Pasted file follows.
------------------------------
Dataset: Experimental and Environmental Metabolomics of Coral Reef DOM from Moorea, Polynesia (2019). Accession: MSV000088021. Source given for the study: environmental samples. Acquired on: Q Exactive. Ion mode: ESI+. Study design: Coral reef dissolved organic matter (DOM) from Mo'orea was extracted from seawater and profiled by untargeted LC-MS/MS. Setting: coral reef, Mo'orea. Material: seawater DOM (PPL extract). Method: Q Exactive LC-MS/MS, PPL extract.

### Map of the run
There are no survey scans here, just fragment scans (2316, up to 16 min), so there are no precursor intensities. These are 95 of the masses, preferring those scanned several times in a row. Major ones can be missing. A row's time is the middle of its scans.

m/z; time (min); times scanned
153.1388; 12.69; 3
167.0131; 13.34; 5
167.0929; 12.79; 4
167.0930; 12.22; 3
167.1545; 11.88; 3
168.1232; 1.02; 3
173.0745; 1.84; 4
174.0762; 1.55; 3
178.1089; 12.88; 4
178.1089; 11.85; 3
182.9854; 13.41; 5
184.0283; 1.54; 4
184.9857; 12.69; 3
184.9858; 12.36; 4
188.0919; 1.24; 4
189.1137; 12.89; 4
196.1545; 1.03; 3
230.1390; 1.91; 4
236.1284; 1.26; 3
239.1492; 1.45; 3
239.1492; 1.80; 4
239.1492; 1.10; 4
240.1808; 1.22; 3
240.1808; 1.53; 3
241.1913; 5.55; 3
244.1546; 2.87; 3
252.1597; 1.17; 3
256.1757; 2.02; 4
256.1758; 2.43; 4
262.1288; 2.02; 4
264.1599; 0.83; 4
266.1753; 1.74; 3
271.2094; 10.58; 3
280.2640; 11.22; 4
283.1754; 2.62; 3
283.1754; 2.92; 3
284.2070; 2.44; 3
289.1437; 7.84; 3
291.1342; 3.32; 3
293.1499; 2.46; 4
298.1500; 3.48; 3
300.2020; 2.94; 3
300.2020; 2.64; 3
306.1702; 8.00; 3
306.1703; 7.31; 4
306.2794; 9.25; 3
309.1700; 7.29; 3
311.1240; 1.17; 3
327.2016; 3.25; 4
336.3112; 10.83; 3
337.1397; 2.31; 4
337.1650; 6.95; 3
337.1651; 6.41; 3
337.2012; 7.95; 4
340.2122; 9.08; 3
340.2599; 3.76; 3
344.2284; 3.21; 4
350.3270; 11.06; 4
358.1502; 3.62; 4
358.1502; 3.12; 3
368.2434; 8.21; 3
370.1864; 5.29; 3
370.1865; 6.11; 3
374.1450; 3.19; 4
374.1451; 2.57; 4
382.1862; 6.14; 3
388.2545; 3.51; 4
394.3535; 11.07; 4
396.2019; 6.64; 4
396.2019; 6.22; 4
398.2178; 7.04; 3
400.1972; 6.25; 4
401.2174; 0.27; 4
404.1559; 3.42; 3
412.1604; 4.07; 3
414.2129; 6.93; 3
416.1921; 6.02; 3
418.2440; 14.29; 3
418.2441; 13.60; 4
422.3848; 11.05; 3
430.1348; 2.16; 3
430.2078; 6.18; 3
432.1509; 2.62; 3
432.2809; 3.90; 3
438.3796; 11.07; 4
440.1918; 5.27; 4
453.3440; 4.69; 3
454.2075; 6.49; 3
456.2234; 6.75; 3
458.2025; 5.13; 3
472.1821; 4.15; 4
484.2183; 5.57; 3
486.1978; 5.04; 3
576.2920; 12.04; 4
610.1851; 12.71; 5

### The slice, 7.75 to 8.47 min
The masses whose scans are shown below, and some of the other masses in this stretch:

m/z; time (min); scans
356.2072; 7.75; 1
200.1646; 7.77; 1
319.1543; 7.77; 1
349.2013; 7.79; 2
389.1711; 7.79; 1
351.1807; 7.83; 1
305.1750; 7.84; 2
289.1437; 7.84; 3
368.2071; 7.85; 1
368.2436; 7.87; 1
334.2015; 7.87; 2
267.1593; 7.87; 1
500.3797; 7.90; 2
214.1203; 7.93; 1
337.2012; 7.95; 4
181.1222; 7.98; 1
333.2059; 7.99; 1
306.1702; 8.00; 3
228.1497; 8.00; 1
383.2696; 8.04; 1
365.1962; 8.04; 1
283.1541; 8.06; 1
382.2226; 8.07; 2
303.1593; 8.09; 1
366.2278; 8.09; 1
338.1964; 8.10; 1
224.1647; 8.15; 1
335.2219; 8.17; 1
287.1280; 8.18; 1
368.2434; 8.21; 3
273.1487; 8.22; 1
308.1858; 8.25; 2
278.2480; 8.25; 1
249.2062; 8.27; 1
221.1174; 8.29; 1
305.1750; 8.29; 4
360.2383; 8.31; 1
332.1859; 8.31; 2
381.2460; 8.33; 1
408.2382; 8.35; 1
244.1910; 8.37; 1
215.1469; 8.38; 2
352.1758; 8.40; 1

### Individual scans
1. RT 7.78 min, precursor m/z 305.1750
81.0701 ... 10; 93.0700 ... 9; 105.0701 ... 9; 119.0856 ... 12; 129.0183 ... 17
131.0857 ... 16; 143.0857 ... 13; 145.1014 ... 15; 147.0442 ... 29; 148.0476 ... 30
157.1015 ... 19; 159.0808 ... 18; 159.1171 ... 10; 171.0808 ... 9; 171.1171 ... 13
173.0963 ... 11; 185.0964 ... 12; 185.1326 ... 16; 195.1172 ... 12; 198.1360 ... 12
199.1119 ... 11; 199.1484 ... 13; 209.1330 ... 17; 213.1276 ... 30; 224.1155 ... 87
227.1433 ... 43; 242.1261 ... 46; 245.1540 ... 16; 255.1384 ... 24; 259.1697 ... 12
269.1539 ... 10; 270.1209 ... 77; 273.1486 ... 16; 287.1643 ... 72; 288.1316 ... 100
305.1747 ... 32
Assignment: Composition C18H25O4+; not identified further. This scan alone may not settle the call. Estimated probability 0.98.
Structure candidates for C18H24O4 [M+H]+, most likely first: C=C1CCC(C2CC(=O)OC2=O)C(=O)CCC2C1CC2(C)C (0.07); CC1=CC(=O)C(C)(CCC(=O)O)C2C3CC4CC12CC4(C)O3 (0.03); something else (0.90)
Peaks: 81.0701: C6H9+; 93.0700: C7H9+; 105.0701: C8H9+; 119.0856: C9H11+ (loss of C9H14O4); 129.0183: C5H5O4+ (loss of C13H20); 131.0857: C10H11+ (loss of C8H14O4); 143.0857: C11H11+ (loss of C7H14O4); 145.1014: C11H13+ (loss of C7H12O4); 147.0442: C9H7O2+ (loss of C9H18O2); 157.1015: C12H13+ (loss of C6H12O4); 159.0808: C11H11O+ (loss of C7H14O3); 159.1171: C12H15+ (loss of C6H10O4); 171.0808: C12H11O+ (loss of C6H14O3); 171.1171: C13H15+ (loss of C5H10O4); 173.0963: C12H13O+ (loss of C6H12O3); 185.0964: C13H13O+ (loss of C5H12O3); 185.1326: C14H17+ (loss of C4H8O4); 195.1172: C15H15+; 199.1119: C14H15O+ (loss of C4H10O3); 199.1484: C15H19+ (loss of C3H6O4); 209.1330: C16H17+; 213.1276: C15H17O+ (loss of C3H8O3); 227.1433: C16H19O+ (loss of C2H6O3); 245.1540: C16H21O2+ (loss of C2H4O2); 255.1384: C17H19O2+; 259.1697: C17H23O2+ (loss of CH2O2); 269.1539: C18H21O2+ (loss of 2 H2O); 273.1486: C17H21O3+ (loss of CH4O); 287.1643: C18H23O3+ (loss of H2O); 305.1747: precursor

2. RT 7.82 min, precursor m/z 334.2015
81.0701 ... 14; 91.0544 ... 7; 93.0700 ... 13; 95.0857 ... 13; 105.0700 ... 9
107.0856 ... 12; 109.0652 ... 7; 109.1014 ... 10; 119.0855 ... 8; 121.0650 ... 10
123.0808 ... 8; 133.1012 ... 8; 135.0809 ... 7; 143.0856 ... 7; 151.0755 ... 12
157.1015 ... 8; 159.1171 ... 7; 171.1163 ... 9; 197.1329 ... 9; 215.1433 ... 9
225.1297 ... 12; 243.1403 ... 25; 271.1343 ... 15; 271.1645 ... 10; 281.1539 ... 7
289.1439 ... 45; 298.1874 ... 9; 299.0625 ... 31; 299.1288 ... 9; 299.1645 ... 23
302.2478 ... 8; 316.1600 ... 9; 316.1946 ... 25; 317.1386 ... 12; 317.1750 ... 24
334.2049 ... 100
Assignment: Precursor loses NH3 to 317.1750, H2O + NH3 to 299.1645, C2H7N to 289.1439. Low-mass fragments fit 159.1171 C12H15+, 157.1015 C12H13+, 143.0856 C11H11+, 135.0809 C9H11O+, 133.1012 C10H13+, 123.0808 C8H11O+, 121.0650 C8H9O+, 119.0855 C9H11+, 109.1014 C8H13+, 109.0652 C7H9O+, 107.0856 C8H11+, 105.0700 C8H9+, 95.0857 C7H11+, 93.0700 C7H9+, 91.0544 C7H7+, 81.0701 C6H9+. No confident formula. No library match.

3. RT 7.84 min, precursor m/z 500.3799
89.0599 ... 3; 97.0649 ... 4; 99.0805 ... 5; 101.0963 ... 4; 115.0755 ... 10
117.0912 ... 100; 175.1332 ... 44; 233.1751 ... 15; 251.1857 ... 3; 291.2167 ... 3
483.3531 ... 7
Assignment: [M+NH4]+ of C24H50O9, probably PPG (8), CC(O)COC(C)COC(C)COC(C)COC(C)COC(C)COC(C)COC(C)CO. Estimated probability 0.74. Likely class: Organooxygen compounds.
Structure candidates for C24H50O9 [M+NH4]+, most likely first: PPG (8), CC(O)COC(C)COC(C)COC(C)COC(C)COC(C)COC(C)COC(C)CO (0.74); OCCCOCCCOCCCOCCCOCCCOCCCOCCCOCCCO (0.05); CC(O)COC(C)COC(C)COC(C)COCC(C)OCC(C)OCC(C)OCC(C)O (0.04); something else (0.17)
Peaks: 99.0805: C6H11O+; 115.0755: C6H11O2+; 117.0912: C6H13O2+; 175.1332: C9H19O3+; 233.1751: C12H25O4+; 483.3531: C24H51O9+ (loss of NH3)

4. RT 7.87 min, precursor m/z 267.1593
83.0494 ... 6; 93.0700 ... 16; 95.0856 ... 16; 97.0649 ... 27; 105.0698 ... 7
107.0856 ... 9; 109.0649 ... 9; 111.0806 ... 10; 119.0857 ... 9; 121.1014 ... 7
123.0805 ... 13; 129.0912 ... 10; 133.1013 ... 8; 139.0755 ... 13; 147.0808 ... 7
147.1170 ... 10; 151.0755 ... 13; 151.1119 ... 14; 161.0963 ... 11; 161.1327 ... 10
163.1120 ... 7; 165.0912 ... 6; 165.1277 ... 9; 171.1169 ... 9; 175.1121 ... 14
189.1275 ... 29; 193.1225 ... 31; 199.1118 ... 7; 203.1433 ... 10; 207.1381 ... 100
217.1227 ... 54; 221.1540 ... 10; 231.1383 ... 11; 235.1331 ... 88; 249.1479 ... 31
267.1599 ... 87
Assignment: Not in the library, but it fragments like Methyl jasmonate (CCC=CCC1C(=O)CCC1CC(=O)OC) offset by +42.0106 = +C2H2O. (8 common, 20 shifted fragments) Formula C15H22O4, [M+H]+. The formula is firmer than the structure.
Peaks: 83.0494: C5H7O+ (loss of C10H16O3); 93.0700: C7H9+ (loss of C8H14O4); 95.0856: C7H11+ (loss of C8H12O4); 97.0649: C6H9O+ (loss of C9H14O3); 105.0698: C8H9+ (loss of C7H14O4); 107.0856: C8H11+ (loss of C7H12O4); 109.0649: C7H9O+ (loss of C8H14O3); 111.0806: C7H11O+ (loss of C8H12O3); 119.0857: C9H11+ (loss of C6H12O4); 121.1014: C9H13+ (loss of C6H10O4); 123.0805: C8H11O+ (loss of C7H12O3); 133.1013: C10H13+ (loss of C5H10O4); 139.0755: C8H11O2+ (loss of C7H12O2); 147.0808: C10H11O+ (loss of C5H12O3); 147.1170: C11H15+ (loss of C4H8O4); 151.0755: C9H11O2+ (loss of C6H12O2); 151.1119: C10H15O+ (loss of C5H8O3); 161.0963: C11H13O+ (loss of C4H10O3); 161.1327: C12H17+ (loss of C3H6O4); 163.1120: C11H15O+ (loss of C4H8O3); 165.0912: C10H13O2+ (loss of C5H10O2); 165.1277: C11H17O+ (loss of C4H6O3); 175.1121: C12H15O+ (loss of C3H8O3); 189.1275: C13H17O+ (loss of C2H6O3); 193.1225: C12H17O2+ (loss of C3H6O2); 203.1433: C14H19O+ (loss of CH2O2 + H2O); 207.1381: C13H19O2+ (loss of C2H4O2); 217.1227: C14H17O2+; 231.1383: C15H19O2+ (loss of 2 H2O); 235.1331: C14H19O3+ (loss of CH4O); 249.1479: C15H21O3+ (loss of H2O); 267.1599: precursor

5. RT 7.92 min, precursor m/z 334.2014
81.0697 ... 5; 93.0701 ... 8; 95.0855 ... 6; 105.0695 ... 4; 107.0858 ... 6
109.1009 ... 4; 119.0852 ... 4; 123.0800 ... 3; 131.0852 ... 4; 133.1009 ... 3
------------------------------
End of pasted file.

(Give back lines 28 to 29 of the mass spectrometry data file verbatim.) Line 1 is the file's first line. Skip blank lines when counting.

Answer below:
240.1808; 1.53; 3
241.1913; 5.55; 3